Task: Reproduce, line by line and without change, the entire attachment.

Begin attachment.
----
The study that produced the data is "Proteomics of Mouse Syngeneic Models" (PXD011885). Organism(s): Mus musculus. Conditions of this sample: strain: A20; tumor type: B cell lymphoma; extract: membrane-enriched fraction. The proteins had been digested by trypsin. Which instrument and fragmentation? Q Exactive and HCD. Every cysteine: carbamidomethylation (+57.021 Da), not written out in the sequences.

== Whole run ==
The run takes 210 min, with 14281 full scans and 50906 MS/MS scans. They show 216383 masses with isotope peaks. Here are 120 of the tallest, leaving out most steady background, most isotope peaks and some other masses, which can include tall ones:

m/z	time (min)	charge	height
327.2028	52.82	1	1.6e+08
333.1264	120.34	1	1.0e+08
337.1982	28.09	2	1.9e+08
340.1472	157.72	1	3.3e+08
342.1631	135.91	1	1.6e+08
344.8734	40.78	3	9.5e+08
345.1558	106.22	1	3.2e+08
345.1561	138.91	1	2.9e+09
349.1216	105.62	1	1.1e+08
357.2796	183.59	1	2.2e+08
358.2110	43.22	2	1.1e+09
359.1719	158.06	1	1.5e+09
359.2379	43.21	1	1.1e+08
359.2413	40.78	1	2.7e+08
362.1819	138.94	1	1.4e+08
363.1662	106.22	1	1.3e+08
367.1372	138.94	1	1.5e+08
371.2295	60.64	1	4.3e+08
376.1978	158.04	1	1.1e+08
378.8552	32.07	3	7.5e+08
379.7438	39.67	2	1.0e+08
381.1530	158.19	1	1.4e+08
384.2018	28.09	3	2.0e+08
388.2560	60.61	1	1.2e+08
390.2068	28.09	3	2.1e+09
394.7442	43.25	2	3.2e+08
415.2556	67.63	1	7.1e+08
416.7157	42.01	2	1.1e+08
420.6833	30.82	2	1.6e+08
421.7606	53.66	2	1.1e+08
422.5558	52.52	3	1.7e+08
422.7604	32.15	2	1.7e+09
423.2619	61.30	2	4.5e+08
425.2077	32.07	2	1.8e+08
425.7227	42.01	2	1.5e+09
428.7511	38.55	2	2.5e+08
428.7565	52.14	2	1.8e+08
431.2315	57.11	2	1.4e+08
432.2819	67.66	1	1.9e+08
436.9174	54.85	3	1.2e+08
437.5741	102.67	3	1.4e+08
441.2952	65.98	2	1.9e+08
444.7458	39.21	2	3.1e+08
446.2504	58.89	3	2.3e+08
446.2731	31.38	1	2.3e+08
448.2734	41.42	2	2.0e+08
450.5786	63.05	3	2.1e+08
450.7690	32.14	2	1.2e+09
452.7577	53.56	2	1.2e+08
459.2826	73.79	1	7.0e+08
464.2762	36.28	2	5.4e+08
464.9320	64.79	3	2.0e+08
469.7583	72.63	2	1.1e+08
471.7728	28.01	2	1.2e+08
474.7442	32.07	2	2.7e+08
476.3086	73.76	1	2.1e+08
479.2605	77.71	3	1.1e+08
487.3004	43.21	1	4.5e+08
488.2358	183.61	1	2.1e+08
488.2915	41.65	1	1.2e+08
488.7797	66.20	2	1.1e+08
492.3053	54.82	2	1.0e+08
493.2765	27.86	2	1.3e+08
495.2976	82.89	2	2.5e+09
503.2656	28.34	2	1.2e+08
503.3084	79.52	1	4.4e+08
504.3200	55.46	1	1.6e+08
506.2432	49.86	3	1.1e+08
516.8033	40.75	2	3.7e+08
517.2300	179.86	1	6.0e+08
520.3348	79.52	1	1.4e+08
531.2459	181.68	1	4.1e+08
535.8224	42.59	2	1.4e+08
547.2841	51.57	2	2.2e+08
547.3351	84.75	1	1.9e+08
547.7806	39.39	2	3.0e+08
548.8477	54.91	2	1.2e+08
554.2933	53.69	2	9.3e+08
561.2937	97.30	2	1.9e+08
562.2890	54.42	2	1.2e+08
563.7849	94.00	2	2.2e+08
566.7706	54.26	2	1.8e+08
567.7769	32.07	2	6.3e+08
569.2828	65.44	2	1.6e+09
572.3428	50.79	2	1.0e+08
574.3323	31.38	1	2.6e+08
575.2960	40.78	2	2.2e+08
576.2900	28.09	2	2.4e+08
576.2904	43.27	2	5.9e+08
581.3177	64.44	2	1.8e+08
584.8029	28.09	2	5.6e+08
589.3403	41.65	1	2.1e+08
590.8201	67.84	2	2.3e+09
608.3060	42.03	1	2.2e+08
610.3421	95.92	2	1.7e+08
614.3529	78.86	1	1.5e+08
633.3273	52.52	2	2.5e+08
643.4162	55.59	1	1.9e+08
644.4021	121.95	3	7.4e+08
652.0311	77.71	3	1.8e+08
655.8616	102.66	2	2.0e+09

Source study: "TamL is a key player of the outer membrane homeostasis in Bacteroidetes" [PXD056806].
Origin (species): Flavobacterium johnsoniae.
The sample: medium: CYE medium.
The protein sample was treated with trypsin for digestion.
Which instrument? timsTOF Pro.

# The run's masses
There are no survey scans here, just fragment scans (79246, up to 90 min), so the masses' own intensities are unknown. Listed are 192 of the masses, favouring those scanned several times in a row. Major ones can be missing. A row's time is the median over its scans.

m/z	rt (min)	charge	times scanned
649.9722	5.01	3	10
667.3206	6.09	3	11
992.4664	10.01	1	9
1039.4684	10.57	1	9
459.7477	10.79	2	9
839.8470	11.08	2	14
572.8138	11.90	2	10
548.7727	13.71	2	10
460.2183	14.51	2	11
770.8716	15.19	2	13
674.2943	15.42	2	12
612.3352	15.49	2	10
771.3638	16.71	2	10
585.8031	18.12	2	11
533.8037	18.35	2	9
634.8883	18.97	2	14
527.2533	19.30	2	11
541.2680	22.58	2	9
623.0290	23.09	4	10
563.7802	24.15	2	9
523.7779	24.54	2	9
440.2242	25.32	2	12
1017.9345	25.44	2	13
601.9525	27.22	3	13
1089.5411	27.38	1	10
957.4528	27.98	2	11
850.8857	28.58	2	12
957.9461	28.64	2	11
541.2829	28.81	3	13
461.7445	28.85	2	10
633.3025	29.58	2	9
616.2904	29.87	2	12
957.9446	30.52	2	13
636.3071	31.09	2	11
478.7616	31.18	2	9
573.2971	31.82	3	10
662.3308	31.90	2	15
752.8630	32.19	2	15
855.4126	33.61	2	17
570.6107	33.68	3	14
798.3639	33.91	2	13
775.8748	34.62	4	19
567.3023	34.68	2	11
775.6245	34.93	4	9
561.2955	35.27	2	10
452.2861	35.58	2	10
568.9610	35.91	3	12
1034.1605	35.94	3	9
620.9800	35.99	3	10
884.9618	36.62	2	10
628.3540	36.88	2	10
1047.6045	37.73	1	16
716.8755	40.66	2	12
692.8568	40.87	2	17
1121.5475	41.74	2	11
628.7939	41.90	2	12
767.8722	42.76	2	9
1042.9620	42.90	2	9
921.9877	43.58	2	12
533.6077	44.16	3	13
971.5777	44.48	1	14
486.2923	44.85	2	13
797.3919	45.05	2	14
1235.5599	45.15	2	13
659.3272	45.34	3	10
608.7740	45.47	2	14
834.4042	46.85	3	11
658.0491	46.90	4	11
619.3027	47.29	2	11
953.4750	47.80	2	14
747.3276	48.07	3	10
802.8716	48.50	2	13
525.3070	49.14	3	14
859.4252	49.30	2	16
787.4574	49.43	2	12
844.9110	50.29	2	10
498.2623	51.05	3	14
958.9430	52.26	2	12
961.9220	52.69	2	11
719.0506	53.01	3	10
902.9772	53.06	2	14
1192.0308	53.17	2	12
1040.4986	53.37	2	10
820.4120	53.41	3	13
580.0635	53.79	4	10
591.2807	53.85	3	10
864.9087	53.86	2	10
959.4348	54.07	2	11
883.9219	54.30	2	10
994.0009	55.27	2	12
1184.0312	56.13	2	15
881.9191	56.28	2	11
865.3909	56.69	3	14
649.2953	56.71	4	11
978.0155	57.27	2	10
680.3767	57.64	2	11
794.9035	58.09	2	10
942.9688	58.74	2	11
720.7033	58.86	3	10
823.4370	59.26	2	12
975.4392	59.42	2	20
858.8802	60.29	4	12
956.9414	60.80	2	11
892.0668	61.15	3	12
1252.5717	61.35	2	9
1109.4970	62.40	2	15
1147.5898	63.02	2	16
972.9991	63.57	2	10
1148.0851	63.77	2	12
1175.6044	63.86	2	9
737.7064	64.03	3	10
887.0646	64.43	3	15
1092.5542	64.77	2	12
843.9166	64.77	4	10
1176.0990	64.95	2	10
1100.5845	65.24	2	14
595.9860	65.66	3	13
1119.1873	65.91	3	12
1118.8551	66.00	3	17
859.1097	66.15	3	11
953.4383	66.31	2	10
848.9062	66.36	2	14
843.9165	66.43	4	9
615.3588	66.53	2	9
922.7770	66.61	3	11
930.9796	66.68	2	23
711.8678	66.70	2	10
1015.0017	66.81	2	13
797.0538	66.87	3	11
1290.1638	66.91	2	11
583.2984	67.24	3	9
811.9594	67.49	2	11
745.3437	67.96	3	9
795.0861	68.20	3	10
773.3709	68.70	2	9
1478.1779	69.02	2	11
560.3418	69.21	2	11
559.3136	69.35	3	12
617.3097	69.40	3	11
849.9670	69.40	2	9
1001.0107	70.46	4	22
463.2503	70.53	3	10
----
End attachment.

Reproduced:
The study that produced the data is "Proteomics of Mouse Syngeneic Models" (PXD011885). Organism(s): Mus musculus. Conditions of this sample: strain: A20; tumor type: B cell lymphoma; extract: membrane-enriched fraction. The proteins had been digested by trypsin. Which instrument and fragmentation? Q Exactive and HCD. Every cysteine: carbamidomethylation (+57.021 Da), not written out in the sequences.

== Whole run ==
The run takes 210 min, with 14281 full scans and 50906 MS/MS scans. They show 216383 masses with isotope peaks. Here are 120 of the tallest, leaving out most steady background, most isotope peaks and some other masses, which can include tall ones:

m/z	time (min)	charge	height
327.2028	52.82	1	1.6e+08
333.1264	120.34	1	1.0e+08
337.1982	28.09	2	1.9e+08
340.1472	157.72	1	3.3e+08
342.1631	135.91	1	1.6e+08
344.8734	40.78	3	9.5e+08
345.1558	106.22	1	3.2e+08
345.1561	138.91	1	2.9e+09
349.1216	105.62	1	1.1e+08
357.2796	183.59	1	2.2e+08
358.2110	43.22	2	1.1e+09
359.1719	158.06	1	1.5e+09
359.2379	43.21	1	1.1e+08
359.2413	40.78	1	2.7e+08
362.1819	138.94	1	1.4e+08
363.1662	106.22	1	1.3e+08
367.1372	138.94	1	1.5e+08
371.2295	60.64	1	4.3e+08
376.1978	158.04	1	1.1e+08
378.8552	32.07	3	7.5e+08
379.7438	39.67	2	1.0e+08
381.1530	158.19	1	1.4e+08
384.2018	28.09	3	2.0e+08
388.2560	60.61	1	1.2e+08
390.2068	28.09	3	2.1e+09
394.7442	43.25	2	3.2e+08
415.2556	67.63	1	7.1e+08
416.7157	42.01	2	1.1e+08
420.6833	30.82	2	1.6e+08
421.7606	53.66	2	1.1e+08
422.5558	52.52	3	1.7e+08
422.7604	32.15	2	1.7e+09
423.2619	61.30	2	4.5e+08
425.2077	32.07	2	1.8e+08
425.7227	42.01	2	1.5e+09
428.7511	38.55	2	2.5e+08
428.7565	52.14	2	1.8e+08
431.2315	57.11	2	1.4e+08
432.2819	67.66	1	1.9e+08
436.9174	54.85	3	1.2e+08
437.5741	102.67	3	1.4e+08
441.2952	65.98	2	1.9e+08
444.7458	39.21	2	3.1e+08
446.2504	58.89	3	2.3e+08
446.2731	31.38	1	2.3e+08
448.2734	41.42	2	2.0e+08
450.5786	63.05	3	2.1e+08
450.7690	32.14	2	1.2e+09
452.7577	53.56	2	1.2e+08
459.2826	73.79	1	7.0e+08
464.2762	36.28	2	5.4e+08
464.9320	64.79	3	2.0e+08
469.7583	72.63	2	1.1e+08
471.7728	28.01	2	1.2e+08
474.7442	32.07	2	2.7e+08
476.3086	73.76	1	2.1e+08
479.2605	77.71	3	1.1e+08
487.3004	43.21	1	4.5e+08
488.2358	183.61	1	2.1e+08
488.2915	41.65	1	1.2e+08
488.7797	66.20	2	1.1e+08
492.3053	54.82	2	1.0e+08
493.2765	27.86	2	1.3e+08
495.2976	82.89	2	2.5e+09
503.2656	28.34	2	1.2e+08
503.3084	79.52	1	4.4e+08
504.3200	55.46	1	1.6e+08
506.2432	49.86	3	1.1e+08
516.8033	40.75	2	3.7e+08
517.2300	179.86	1	6.0e+08
520.3348	79.52	1	1.4e+08
531.2459	181.68	1	4.1e+08
535.8224	42.59	2	1.4e+08
547.2841	51.57	2	2.2e+08
547.3351	84.75	1	1.9e+08
547.7806	39.39	2	3.0e+08
548.8477	54.91	2	1.2e+08
554.2933	53.69	2	9.3e+08
561.2937	97.30	2	1.9e+08
562.2890	54.42	2	1.2e+08
563.7849	94.00	2	2.2e+08
566.7706	54.26	2	1.8e+08
567.7769	32.07	2	6.3e+08
569.2828	65.44	2	1.6e+09
572.3428	50.79	2	1.0e+08
574.3323	31.38	1	2.6e+08
575.2960	40.78	2	2.2e+08
576.2900	28.09	2	2.4e+08
576.2904	43.27	2	5.9e+08
581.3177	64.44	2	1.8e+08
584.8029	28.09	2	5.6e+08
589.3403	41.65	1	2.1e+08
590.8201	67.84	2	2.3e+09
608.3060	42.03	1	2.2e+08
610.3421	95.92	2	1.7e+08
614.3529	78.86	1	1.5e+08
633.3273	52.52	2	2.5e+08
643.4162	55.59	1	1.9e+08
644.4021	121.95	3	7.4e+08
652.0311	77.71	3	1.8e+08
655.8616	102.66	2	2.0e+09

Source study: "TamL is a key player of the outer membrane homeostasis in Bacteroidetes" [PXD056806].
Origin (species): Flavobacterium johnsoniae.
The sample: medium: CYE medium.
The protein sample was treated with trypsin for digestion.
Which instrument? timsTOF Pro.

# The run's masses
There are no survey scans here, just fragment scans (79246, up to 90 min), so the masses' own intensities are unknown. Listed are 192 of the masses, favouring those scanned several times in a row. Major ones can be missing. A row's time is the median over its scans.

m/z	rt (min)	charge	times scanned
649.9722	5.01	3	10
667.3206	6.09	3	11
992.4664	10.01	1	9
1039.4684	10.57	1	9
459.7477	10.79	2	9
839.8470	11.08	2	14
572.8138	11.90	2	10
548.7727	13.71	2	10
460.2183	14.51	2	11
770.8716	15.19	2	13
674.2943	15.42	2	12
612.3352	15.49	2	10
771.3638	16.71	2	10
585.8031	18.12	2	11
533.8037	18.35	2	9
634.8883	18.97	2	14
527.2533	19.30	2	11
541.2680	22.58	2	9
623.0290	23.09	4	10
563.7802	24.15	2	9
523.7779	24.54	2	9
440.2242	25.32	2	12
1017.9345	25.44	2	13
601.9525	27.22	3	13
1089.5411	27.38	1	10
957.4528	27.98	2	11
850.8857	28.58	2	12
957.9461	28.64	2	11
541.2829	28.81	3	13
461.7445	28.85	2	10
633.3025	29.58	2	9
616.2904	29.87	2	12
957.9446	30.52	2	13
636.3071	31.09	2	11
478.7616	31.18	2	9
573.2971	31.82	3	10
662.3308	31.90	2	15
752.8630	32.19	2	15
855.4126	33.61	2	17
570.6107	33.68	3	14
798.3639	33.91	2	13
775.8748	34.62	4	19
567.3023	34.68	2	11
775.6245	34.93	4	9
561.2955	35.27	2	10
452.2861	35.58	2	10
568.9610	35.91	3	12
1034.1605	35.94	3	9
620.9800	35.99	3	10
884.9618	36.62	2	10
628.3540	36.88	2	10
1047.6045	37.73	1	16
716.8755	40.66	2	12
692.8568	40.87	2	17
1121.5475	41.74	2	11
628.7939	41.90	2	12
767.8722	42.76	2	9
1042.9620	42.90	2	9
921.9877	43.58	2	12
533.6077	44.16	3	13
971.5777	44.48	1	14
486.2923	44.85	2	13
797.3919	45.05	2	14
1235.5599	45.15	2	13
659.3272	45.34	3	10
608.7740	45.47	2	14
834.4042	46.85	3	11
658.0491	46.90	4	11
619.3027	47.29	2	11
953.4750	47.80	2	14
747.3276	48.07	3	10
802.8716	48.50	2	13
525.3070	49.14	3	14
859.4252	49.30	2	16
787.4574	49.43	2	12
844.9110	50.29	2	10
498.2623	51.05	3	14
958.9430	52.26	2	12
961.9220	52.69	2	11
719.0506	53.01	3	10
902.9772	53.06	2	14
1192.0308	53.17	2	12
1040.4986	53.37	2	10
820.4120	53.41	3	13
580.0635	53.79	4	10
591.2807	53.85	3	10
864.9087	53.86	2	10
959.4348	54.07	2	11
883.9219	54.30	2	10
994.0009	55.27	2	12
1184.0312	56.13	2	15
881.9191	56.28	2	11
865.3909	56.69	3	14
649.2953	56.71	4	11
978.0155	57.27	2	10
680.3767	57.64	2	11
794.9035	58.09	2	10
942.9688	58.74	2	11
720.7033	58.86	3	10
823.4370	59.26	2	12
975.4392	59.42	2	20
858.8802	60.29	4	12
956.9414	60.80	2	11
892.0668	61.15	3	12
1252.5717	61.35	2	9
1109.4970	62.40	2	15
1147.5898	63.02	2	16
972.9991	63.57	2	10
1148.0851	63.77	2	12
1175.6044	63.86	2	9
737.7064	64.03	3	10
887.0646	64.43	3	15
1092.5542	64.77	2	12
843.9166	64.77	4	10
1176.0990	64.95	2	10
1100.5845	65.24	2	14
595.9860	65.66	3	13
1119.1873	65.91	3	12
1118.8551	66.00	3	17
859.1097	66.15	3	11
953.4383	66.31	2	10
848.9062	66.36	2	14
843.9165	66.43	4	9
615.3588	66.53	2	9
922.7770	66.61	3	11
930.9796	66.68	2	23
711.8678	66.70	2	10
1015.0017	66.81	2	13
797.0538	66.87	3	11
1290.1638	66.91	2	11
583.2984	67.24	3	9
811.9594	67.49	2	11
745.3437	67.96	3	9
795.0861	68.20	3	10
773.3709	68.70	2	9
1478.1779	69.02	2	11
560.3418	69.21	2	11
559.3136	69.35	3	12
617.3097	69.40	3	11
849.9670	69.40	2	9
1001.0107	70.46	4	22
463.2503	70.53	3	10